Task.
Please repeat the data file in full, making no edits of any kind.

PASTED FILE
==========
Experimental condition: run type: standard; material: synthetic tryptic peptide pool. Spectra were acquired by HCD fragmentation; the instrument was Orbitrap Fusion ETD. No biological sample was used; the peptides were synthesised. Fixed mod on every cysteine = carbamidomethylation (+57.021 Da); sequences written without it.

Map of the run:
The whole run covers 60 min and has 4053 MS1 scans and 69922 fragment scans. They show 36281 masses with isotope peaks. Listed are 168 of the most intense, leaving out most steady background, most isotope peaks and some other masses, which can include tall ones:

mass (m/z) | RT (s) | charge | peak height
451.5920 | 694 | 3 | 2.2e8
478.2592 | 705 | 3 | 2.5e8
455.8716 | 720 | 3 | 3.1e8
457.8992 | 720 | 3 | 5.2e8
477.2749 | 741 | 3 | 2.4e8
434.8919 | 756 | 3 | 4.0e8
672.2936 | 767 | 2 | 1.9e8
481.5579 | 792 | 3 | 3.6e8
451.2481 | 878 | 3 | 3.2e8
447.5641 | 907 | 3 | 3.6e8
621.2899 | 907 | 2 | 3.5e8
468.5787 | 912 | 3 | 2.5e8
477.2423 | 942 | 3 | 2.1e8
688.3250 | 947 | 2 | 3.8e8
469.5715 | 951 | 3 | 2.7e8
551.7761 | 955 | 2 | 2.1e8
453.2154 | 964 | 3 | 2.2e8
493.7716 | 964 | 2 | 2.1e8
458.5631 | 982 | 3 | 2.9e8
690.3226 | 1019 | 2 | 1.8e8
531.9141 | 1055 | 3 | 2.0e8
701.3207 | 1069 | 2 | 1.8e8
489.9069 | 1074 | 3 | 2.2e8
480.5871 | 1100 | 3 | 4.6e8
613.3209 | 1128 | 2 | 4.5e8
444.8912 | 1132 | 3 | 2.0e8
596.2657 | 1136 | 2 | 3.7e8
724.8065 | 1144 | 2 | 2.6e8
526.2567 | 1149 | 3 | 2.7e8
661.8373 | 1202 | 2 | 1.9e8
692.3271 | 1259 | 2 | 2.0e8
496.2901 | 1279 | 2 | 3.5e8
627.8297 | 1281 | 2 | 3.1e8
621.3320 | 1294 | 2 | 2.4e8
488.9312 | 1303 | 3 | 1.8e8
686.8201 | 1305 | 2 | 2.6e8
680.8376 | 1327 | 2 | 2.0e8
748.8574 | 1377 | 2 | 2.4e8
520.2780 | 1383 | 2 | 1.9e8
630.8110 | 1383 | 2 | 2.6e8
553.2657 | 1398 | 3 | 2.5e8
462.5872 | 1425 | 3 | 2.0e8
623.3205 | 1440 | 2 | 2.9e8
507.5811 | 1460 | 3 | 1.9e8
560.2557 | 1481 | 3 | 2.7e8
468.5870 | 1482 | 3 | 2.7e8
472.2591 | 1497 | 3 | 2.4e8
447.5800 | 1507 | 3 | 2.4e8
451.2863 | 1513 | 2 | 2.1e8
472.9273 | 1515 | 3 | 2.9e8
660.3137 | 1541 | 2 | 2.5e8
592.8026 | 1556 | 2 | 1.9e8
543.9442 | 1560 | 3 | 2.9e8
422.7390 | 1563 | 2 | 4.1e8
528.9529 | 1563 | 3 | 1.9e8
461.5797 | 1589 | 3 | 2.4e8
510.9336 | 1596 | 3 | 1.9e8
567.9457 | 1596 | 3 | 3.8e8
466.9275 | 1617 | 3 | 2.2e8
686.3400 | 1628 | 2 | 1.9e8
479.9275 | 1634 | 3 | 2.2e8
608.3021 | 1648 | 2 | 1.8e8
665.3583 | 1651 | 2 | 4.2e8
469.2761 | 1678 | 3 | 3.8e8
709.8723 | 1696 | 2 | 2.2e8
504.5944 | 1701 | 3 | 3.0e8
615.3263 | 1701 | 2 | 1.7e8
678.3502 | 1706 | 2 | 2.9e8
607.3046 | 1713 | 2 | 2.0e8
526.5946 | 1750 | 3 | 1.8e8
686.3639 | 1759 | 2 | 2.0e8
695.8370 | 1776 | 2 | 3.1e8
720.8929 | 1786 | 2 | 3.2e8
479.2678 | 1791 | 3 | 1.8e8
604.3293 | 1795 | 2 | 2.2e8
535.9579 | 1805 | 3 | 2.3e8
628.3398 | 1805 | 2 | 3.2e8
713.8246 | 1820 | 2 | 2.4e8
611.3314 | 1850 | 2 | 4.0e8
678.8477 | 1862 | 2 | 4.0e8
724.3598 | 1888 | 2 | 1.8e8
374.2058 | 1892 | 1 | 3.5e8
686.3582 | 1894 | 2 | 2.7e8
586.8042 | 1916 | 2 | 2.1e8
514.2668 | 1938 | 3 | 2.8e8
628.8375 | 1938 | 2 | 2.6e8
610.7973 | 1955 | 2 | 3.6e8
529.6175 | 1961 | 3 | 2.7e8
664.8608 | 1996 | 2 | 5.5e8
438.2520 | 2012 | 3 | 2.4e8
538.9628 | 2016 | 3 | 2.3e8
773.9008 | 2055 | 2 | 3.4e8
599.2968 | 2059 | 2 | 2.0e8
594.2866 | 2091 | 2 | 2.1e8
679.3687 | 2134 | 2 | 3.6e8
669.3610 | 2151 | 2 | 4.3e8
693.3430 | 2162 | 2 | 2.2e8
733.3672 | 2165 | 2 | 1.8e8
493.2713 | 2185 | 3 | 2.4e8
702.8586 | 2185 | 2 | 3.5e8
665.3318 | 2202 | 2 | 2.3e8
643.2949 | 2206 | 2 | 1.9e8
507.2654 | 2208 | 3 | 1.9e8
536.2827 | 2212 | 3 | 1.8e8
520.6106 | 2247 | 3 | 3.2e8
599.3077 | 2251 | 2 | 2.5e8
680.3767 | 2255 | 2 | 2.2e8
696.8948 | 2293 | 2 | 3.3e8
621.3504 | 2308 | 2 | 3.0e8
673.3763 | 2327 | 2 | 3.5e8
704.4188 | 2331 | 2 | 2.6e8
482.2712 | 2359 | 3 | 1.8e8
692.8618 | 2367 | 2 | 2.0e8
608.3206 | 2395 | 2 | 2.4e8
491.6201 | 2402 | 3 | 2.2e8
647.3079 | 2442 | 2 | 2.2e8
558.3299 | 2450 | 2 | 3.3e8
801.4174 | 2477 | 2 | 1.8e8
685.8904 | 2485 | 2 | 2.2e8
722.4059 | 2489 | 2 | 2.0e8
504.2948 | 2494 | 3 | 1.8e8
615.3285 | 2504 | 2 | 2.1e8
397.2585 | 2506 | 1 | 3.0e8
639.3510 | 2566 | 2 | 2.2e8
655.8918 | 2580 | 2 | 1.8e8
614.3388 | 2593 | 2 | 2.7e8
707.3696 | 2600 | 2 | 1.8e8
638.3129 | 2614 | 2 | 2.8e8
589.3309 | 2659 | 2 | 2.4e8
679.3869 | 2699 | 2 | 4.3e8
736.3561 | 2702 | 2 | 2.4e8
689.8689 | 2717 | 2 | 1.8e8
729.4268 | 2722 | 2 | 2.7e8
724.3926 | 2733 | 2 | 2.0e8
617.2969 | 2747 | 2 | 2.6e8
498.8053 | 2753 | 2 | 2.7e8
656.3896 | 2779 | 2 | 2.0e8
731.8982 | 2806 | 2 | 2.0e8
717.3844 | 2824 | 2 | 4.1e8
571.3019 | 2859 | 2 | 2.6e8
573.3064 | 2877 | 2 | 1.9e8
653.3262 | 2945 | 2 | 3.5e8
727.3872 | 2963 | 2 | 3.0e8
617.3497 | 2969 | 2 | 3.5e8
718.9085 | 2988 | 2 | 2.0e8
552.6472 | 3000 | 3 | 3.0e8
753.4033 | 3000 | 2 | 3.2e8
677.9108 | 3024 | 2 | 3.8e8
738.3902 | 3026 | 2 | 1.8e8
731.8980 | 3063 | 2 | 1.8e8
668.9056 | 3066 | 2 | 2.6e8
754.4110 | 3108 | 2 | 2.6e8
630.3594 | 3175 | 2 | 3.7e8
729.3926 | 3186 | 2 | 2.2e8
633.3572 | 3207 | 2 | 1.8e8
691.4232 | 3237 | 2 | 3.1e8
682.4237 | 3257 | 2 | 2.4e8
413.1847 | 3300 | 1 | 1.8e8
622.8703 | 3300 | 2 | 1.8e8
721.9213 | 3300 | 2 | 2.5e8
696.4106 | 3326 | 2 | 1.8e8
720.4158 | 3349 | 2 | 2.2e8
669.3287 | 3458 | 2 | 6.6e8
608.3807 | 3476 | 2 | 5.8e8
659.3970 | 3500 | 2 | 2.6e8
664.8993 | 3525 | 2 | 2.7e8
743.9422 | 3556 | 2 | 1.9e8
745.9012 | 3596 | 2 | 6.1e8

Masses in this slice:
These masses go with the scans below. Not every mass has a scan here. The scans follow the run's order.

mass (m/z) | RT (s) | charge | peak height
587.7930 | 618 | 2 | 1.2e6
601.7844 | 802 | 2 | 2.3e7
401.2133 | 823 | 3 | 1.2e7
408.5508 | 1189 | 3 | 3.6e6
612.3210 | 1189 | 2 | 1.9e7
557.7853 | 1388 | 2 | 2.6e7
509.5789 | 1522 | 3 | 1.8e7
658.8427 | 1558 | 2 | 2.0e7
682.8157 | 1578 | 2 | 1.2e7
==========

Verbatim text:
Experimental condition: run type: standard; material: synthetic tryptic peptide pool. Spectra were acquired by HCD fragmentation; the instrument was Orbitrap Fusion ETD. No biological sample was used; the peptides were synthesised. Fixed mod on every cysteine = carbamidomethylation (+57.021 Da); sequences written without it.

Map of the run:
The whole run covers 60 min and has 4053 MS1 scans and 69922 fragment scans. They show 36281 masses with isotope peaks. Listed are 168 of the most intense, leaving out most steady background, most isotope peaks and some other masses, which can include tall ones:

mass (m/z) | RT (s) | charge | peak height
451.5920 | 694 | 3 | 2.2e8
478.2592 | 705 | 3 | 2.5e8
455.8716 | 720 | 3 | 3.1e8
457.8992 | 720 | 3 | 5.2e8
477.2749 | 741 | 3 | 2.4e8
434.8919 | 756 | 3 | 4.0e8
672.2936 | 767 | 2 | 1.9e8
481.5579 | 792 | 3 | 3.6e8
451.2481 | 878 | 3 | 3.2e8
447.5641 | 907 | 3 | 3.6e8
621.2899 | 907 | 2 | 3.5e8
468.5787 | 912 | 3 | 2.5e8
477.2423 | 942 | 3 | 2.1e8
688.3250 | 947 | 2 | 3.8e8
469.5715 | 951 | 3 | 2.7e8
551.7761 | 955 | 2 | 2.1e8
453.2154 | 964 | 3 | 2.2e8
493.7716 | 964 | 2 | 2.1e8
458.5631 | 982 | 3 | 2.9e8
690.3226 | 1019 | 2 | 1.8e8
531.9141 | 1055 | 3 | 2.0e8
701.3207 | 1069 | 2 | 1.8e8
489.9069 | 1074 | 3 | 2.2e8
480.5871 | 1100 | 3 | 4.6e8
613.3209 | 1128 | 2 | 4.5e8
444.8912 | 1132 | 3 | 2.0e8
596.2657 | 1136 | 2 | 3.7e8
724.8065 | 1144 | 2 | 2.6e8
526.2567 | 1149 | 3 | 2.7e8
661.8373 | 1202 | 2 | 1.9e8
692.3271 | 1259 | 2 | 2.0e8
496.2901 | 1279 | 2 | 3.5e8
627.8297 | 1281 | 2 | 3.1e8
621.3320 | 1294 | 2 | 2.4e8
488.9312 | 1303 | 3 | 1.8e8
686.8201 | 1305 | 2 | 2.6e8
680.8376 | 1327 | 2 | 2.0e8
748.8574 | 1377 | 2 | 2.4e8
520.2780 | 1383 | 2 | 1.9e8
630.8110 | 1383 | 2 | 2.6e8
553.2657 | 1398 | 3 | 2.5e8
462.5872 | 1425 | 3 | 2.0e8
623.3205 | 1440 | 2 | 2.9e8
507.5811 | 1460 | 3 | 1.9e8
560.2557 | 1481 | 3 | 2.7e8
468.5870 | 1482 | 3 | 2.7e8
472.2591 | 1497 | 3 | 2.4e8
447.5800 | 1507 | 3 | 2.4e8
451.2863 | 1513 | 2 | 2.1e8
472.9273 | 1515 | 3 | 2.9e8
660.3137 | 1541 | 2 | 2.5e8
592.8026 | 1556 | 2 | 1.9e8
543.9442 | 1560 | 3 | 2.9e8
422.7390 | 1563 | 2 | 4.1e8
528.9529 | 1563 | 3 | 1.9e8
461.5797 | 1589 | 3 | 2.4e8
510.9336 | 1596 | 3 | 1.9e8
567.9457 | 1596 | 3 | 3.8e8
466.9275 | 1617 | 3 | 2.2e8
686.3400 | 1628 | 2 | 1.9e8
479.9275 | 1634 | 3 | 2.2e8
608.3021 | 1648 | 2 | 1.8e8
665.3583 | 1651 | 2 | 4.2e8
469.2761 | 1678 | 3 | 3.8e8
709.8723 | 1696 | 2 | 2.2e8
504.5944 | 1701 | 3 | 3.0e8
615.3263 | 1701 | 2 | 1.7e8
678.3502 | 1706 | 2 | 2.9e8
607.3046 | 1713 | 2 | 2.0e8
526.5946 | 1750 | 3 | 1.8e8
686.3639 | 1759 | 2 | 2.0e8
695.8370 | 1776 | 2 | 3.1e8
720.8929 | 1786 | 2 | 3.2e8
479.2678 | 1791 | 3 | 1.8e8
604.3293 | 1795 | 2 | 2.2e8
535.9579 | 1805 | 3 | 2.3e8
628.3398 | 1805 | 2 | 3.2e8
713.8246 | 1820 | 2 | 2.4e8
611.3314 | 1850 | 2 | 4.0e8
678.8477 | 1862 | 2 | 4.0e8
724.3598 | 1888 | 2 | 1.8e8
374.2058 | 1892 | 1 | 3.5e8
686.3582 | 1894 | 2 | 2.7e8
586.8042 | 1916 | 2 | 2.1e8
514.2668 | 1938 | 3 | 2.8e8
628.8375 | 1938 | 2 | 2.6e8
610.7973 | 1955 | 2 | 3.6e8
529.6175 | 1961 | 3 | 2.7e8
664.8608 | 1996 | 2 | 5.5e8
438.2520 | 2012 | 3 | 2.4e8
538.9628 | 2016 | 3 | 2.3e8
773.9008 | 2055 | 2 | 3.4e8
599.2968 | 2059 | 2 | 2.0e8
594.2866 | 2091 | 2 | 2.1e8
679.3687 | 2134 | 2 | 3.6e8
669.3610 | 2151 | 2 | 4.3e8
693.3430 | 2162 | 2 | 2.2e8
733.3672 | 2165 | 2 | 1.8e8
493.2713 | 2185 | 3 | 2.4e8
702.8586 | 2185 | 2 | 3.5e8
665.3318 | 2202 | 2 | 2.3e8
643.2949 | 2206 | 2 | 1.9e8
507.2654 | 2208 | 3 | 1.9e8
536.2827 | 2212 | 3 | 1.8e8
520.6106 | 2247 | 3 | 3.2e8
599.3077 | 2251 | 2 | 2.5e8
680.3767 | 2255 | 2 | 2.2e8
696.8948 | 2293 | 2 | 3.3e8
621.3504 | 2308 | 2 | 3.0e8
673.3763 | 2327 | 2 | 3.5e8
704.4188 | 2331 | 2 | 2.6e8
482.2712 | 2359 | 3 | 1.8e8
692.8618 | 2367 | 2 | 2.0e8
608.3206 | 2395 | 2 | 2.4e8
491.6201 | 2402 | 3 | 2.2e8
647.3079 | 2442 | 2 | 2.2e8
558.3299 | 2450 | 2 | 3.3e8
801.4174 | 2477 | 2 | 1.8e8
685.8904 | 2485 | 2 | 2.2e8
722.4059 | 2489 | 2 | 2.0e8
504.2948 | 2494 | 3 | 1.8e8
615.3285 | 2504 | 2 | 2.1e8
397.2585 | 2506 | 1 | 3.0e8
639.3510 | 2566 | 2 | 2.2e8
655.8918 | 2580 | 2 | 1.8e8
614.3388 | 2593 | 2 | 2.7e8
707.3696 | 2600 | 2 | 1.8e8
638.3129 | 2614 | 2 | 2.8e8
589.3309 | 2659 | 2 | 2.4e8
679.3869 | 2699 | 2 | 4.3e8
736.3561 | 2702 | 2 | 2.4e8
689.8689 | 2717 | 2 | 1.8e8
729.4268 | 2722 | 2 | 2.7e8
724.3926 | 2733 | 2 | 2.0e8
617.2969 | 2747 | 2 | 2.6e8
498.8053 | 2753 | 2 | 2.7e8
656.3896 | 2779 | 2 | 2.0e8
731.8982 | 2806 | 2 | 2.0e8
717.3844 | 2824 | 2 | 4.1e8
571.3019 | 2859 | 2 | 2.6e8
573.3064 | 2877 | 2 | 1.9e8
653.3262 | 2945 | 2 | 3.5e8
727.3872 | 2963 | 2 | 3.0e8
617.3497 | 2969 | 2 | 3.5e8
718.9085 | 2988 | 2 | 2.0e8
552.6472 | 3000 | 3 | 3.0e8
753.4033 | 3000 | 2 | 3.2e8
677.9108 | 3024 | 2 | 3.8e8
738.3902 | 3026 | 2 | 1.8e8
731.8980 | 3063 | 2 | 1.8e8
668.9056 | 3066 | 2 | 2.6e8
754.4110 | 3108 | 2 | 2.6e8
630.3594 | 3175 | 2 | 3.7e8
729.3926 | 3186 | 2 | 2.2e8
633.3572 | 3207 | 2 | 1.8e8
691.4232 | 3237 | 2 | 3.1e8
682.4237 | 3257 | 2 | 2.4e8
413.1847 | 3300 | 1 | 1.8e8
622.8703 | 3300 | 2 | 1.8e8
721.9213 | 3300 | 2 | 2.5e8
696.4106 | 3326 | 2 | 1.8e8
720.4158 | 3349 | 2 | 2.2e8
669.3287 | 3458 | 2 | 6.6e8
608.3807 | 3476 | 2 | 5.8e8
659.3970 | 3500 | 2 | 2.6e8
664.8993 | 3525 | 2 | 2.7e8
743.9422 | 3556 | 2 | 1.9e8
745.9012 | 3596 | 2 | 6.1e8

Masses in this slice:
These masses go with the scans below. Not every mass has a scan here. The scans follow the run's order.

mass (m/z) | RT (s) | charge | peak height
587.7930 | 618 | 2 | 1.2e6
601.7844 | 802 | 2 | 2.3e7
401.2133 | 823 | 3 | 1.2e7
408.5508 | 1189 | 3 | 3.6e6
612.3210 | 1189 | 2 | 1.9e7
557.7853 | 1388 | 2 | 2.6e7
509.5789 | 1522 | 3 | 1.8e7
658.8427 | 1558 | 2 | 2.0e7
682.8157 | 1578 | 2 | 1.2e7